This will not be the last time the Senior Trailblazers will try to make it up Goat Mountain this year. But today, ten of us set out for the summit, with little confidence that we would even make it to the meadow, because of all the snow. Down at the lower elevations of Goat Mountain, however, the trillium are still in bloom, and this picture (when enlarged) shows all the RAIN we had pelting down on our heads today. Last year, we tried to make it to the summit a few times, and in this post
I show the views we missed today.
I woke to the sound of rain again today, the only day of the entire week that it is supposed to fall, and of course it's Thursday. Although I went on the hike anyway, many of us were not at all happy about having a fourth Thursday's soggy hike in the rain. Al in the above picture is not smiling, he's grimacing. As we made our way across the snow field, the rain and sleet continued to fall. It's almost noon and we are looking for some place relatively "dry" to have our lunch. The skies lifted enough for me to get this partial view. See the blue? It's kind of there.
Our lunch spot was a mostly protected area free of snow nestled in the trees. The only problem is that the trees above us dripped constantly, so it wasn't what you would call a "rest area." We endured while we ate our lunch and tried to stay warm. I know the rest of the country is in the middle of a heat wave, but I couldn't get my gloves on fast enough once we stopped. This was also the first time out for what will be a constant new friend: my boots.
|Boots in action|
My new boots wouldn't have allowed me to stay home today. They almost pranced around the front door as I got ready to leave, letting me know that it would be a perfect day to try them out. They were wonderful! No kidding, I didn't realize that my old boots were so worn on the bottom; I had perfect traction, dry feet, and no hot spots after seven miles and 2,200 feet up and down!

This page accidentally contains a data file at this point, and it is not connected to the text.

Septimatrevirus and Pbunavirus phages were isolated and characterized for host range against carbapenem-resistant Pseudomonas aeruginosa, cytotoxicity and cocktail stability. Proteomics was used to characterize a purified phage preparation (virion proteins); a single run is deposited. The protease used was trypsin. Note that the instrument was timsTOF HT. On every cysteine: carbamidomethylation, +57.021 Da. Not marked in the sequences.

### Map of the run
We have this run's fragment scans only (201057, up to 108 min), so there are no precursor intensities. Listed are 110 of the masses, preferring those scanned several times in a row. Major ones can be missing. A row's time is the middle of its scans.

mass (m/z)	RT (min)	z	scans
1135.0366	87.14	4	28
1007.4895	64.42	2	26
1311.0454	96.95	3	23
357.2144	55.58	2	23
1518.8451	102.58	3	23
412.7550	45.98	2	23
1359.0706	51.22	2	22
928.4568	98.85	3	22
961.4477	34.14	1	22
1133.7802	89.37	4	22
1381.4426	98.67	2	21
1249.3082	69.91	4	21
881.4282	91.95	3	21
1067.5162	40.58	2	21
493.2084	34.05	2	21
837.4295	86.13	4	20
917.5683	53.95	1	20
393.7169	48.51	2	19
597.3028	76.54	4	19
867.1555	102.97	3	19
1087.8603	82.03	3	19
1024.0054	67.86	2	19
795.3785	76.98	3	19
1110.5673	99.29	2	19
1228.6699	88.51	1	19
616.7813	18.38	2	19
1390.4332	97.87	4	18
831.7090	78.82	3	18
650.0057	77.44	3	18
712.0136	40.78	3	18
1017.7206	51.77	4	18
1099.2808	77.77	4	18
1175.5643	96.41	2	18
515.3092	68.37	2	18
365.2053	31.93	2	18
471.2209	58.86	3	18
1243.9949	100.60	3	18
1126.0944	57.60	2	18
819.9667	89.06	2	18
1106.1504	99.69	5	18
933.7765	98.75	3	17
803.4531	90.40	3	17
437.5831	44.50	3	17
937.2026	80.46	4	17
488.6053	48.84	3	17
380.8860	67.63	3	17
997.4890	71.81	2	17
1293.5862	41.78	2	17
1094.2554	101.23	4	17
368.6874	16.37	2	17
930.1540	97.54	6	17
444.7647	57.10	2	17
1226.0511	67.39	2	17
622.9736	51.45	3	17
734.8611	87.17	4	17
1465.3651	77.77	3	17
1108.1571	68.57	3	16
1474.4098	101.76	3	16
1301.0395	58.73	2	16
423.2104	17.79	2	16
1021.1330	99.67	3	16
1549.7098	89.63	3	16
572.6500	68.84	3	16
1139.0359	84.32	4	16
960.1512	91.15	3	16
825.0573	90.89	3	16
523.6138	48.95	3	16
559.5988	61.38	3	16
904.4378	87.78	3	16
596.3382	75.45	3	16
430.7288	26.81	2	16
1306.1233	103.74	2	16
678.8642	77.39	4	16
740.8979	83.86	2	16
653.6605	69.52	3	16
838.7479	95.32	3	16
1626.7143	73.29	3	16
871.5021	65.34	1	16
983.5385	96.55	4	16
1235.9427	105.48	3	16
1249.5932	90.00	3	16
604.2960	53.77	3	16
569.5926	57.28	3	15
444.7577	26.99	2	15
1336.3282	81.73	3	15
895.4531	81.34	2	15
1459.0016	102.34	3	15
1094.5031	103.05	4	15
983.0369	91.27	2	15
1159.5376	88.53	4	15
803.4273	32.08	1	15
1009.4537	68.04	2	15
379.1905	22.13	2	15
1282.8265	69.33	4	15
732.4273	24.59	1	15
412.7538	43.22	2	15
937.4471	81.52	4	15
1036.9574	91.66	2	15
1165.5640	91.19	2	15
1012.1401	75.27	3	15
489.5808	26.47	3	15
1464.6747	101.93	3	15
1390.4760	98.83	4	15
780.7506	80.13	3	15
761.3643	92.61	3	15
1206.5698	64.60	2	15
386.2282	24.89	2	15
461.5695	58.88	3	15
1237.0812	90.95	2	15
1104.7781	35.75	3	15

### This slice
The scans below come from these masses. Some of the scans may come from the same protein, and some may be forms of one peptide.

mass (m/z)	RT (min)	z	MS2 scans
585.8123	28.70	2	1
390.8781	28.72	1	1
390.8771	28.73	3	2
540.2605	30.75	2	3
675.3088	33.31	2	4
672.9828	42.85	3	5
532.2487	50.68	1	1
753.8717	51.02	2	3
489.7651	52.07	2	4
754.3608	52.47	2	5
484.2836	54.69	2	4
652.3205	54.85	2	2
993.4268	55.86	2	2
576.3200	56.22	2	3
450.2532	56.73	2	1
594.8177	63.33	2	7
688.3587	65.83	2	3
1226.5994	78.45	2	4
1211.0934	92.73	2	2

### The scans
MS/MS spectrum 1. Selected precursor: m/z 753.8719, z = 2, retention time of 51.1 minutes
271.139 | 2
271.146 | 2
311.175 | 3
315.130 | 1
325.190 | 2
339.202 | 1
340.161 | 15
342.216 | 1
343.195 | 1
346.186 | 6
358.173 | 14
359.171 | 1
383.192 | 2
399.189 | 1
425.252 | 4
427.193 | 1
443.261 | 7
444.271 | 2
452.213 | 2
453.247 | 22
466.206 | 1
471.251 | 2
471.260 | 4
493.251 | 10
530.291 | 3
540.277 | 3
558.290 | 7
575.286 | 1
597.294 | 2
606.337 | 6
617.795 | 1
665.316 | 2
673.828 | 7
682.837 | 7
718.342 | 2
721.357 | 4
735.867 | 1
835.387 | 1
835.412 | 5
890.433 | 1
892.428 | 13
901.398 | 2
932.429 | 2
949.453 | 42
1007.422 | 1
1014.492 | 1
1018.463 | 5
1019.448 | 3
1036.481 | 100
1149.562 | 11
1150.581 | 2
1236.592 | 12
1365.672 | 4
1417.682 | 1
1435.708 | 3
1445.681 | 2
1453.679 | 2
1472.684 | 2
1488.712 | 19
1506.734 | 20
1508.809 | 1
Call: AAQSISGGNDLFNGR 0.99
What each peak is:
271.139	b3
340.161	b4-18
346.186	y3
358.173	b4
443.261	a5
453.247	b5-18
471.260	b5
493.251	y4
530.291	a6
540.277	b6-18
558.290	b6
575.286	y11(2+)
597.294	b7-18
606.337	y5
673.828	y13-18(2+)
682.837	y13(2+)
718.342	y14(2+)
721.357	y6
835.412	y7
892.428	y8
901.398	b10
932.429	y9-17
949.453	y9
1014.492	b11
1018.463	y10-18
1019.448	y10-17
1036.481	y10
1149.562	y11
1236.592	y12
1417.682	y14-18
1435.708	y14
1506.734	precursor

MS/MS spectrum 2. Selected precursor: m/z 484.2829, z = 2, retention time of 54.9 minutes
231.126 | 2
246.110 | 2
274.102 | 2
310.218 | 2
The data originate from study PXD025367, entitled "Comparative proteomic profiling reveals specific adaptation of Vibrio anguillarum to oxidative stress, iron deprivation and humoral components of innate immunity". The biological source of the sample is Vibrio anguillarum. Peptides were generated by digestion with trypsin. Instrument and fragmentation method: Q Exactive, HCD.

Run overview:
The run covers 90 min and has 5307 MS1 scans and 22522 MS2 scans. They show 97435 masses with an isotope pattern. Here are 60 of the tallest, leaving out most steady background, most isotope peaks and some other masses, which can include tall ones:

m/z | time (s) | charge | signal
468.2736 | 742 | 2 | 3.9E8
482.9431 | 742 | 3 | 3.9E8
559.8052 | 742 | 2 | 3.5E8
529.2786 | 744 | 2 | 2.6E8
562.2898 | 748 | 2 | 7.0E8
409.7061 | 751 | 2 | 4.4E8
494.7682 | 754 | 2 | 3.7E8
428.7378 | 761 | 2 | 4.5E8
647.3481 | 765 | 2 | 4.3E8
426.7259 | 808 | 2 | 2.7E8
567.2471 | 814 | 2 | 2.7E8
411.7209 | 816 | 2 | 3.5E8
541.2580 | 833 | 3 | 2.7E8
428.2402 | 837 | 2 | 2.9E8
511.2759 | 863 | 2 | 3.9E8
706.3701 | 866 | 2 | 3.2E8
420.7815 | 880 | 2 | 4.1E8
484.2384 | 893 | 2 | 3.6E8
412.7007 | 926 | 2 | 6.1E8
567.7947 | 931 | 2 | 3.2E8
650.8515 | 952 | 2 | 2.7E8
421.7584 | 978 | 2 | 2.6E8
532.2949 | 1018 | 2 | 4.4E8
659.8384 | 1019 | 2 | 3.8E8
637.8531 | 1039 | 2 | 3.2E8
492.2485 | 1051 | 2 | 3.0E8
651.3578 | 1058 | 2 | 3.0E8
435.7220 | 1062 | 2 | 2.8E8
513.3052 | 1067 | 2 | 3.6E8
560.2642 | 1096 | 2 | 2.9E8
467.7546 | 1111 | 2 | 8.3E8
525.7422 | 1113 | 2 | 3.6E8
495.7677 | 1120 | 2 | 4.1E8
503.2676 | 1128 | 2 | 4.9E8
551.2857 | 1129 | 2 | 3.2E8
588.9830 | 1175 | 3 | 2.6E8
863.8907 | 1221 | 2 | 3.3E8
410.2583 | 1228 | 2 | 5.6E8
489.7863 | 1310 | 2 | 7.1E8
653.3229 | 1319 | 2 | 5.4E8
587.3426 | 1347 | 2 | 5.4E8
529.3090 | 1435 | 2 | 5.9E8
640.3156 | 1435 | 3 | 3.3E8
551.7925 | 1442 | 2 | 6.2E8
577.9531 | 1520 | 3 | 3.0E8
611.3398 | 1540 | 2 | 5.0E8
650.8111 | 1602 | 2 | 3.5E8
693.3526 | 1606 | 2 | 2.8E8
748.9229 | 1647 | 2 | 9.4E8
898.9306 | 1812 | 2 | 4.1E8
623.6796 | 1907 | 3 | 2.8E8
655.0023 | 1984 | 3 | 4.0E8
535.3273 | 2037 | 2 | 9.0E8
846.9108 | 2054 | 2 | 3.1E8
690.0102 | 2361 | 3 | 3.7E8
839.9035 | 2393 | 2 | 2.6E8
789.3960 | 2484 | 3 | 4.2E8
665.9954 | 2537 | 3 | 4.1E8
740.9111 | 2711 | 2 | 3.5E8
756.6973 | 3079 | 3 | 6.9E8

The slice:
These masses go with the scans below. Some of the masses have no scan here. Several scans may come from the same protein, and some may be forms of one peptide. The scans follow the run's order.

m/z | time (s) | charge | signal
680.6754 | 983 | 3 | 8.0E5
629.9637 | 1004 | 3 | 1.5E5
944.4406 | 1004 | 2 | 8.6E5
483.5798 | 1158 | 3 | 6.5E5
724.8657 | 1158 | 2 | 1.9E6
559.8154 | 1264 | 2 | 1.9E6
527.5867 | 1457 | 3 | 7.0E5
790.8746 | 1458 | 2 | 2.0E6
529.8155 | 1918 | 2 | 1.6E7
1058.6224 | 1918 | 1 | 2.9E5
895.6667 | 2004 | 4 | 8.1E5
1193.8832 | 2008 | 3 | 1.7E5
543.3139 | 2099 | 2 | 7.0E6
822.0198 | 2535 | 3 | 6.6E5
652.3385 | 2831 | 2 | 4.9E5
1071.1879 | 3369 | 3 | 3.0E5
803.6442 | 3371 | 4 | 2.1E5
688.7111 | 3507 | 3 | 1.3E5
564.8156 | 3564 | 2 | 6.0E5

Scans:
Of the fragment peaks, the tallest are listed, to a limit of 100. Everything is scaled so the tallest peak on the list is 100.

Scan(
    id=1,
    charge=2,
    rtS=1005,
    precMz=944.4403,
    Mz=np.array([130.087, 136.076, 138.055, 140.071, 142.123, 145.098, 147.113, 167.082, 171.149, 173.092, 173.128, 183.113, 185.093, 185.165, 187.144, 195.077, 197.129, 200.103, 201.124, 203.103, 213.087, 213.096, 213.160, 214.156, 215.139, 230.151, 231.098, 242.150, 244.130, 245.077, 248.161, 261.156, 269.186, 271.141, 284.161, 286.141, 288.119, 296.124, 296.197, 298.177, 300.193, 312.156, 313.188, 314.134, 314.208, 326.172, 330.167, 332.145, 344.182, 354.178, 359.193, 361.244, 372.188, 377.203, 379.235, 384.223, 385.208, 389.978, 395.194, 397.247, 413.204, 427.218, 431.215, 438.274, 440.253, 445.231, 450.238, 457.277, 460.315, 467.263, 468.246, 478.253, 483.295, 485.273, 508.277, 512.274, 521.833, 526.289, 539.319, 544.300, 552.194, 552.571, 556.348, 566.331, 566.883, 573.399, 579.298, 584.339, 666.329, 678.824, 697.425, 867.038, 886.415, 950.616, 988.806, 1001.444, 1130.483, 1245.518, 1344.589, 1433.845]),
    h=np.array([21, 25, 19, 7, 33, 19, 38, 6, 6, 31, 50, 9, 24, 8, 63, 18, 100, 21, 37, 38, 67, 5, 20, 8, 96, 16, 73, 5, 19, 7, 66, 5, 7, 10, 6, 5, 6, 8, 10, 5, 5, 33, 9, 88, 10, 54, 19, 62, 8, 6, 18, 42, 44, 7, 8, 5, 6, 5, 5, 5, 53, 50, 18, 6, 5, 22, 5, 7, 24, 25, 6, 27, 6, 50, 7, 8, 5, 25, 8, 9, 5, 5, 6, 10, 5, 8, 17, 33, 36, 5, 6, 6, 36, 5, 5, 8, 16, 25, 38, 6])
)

On the way down (isn't it always this way?) the sun began to break through the clouds and the rain stopped. Here you see Dennis soaking up the rays. All this rain makes our environment so lush and green that it's almost impossible to be grumpy, even when it's so wet. All in all, it was a good day, and I suspect that we will again make another attempt on Goat Mountain this season, since so many of our usual summer hikes are impassable because of the snow. Once we reached our cars, we stopped on the way back down the mountain at a place known to the locals as a magical spot, where old growth trees almost a thousand years old still live. This tree was the most amazing of all.
Not more than a few hundred feet from the highway, no sign tells you to stop and park your car and take a short walk to look at these giants. This tree stretched up into the heavens, with no way for me to show you how really huge it is, except for Fred and Diane stretching their arms around the base. I stood at the base of the tree and gazed up, and it took my breath away. This old soul has been watching us all for so long, so many centuries, and will continue to do so for what I hope is many more centuries.
Some of the crags in the bark are so deep that I'm sure many small little mammals know this place as home. We will return to this place again, but for now, I wish that this ancient tree will be here for our descendants to admire for a long, long time. Until next time...
That is an aweinspiring tree.ReplyDelete
I'm completely blown away by the size and beauty of this giant tree. Wow!ReplyDelete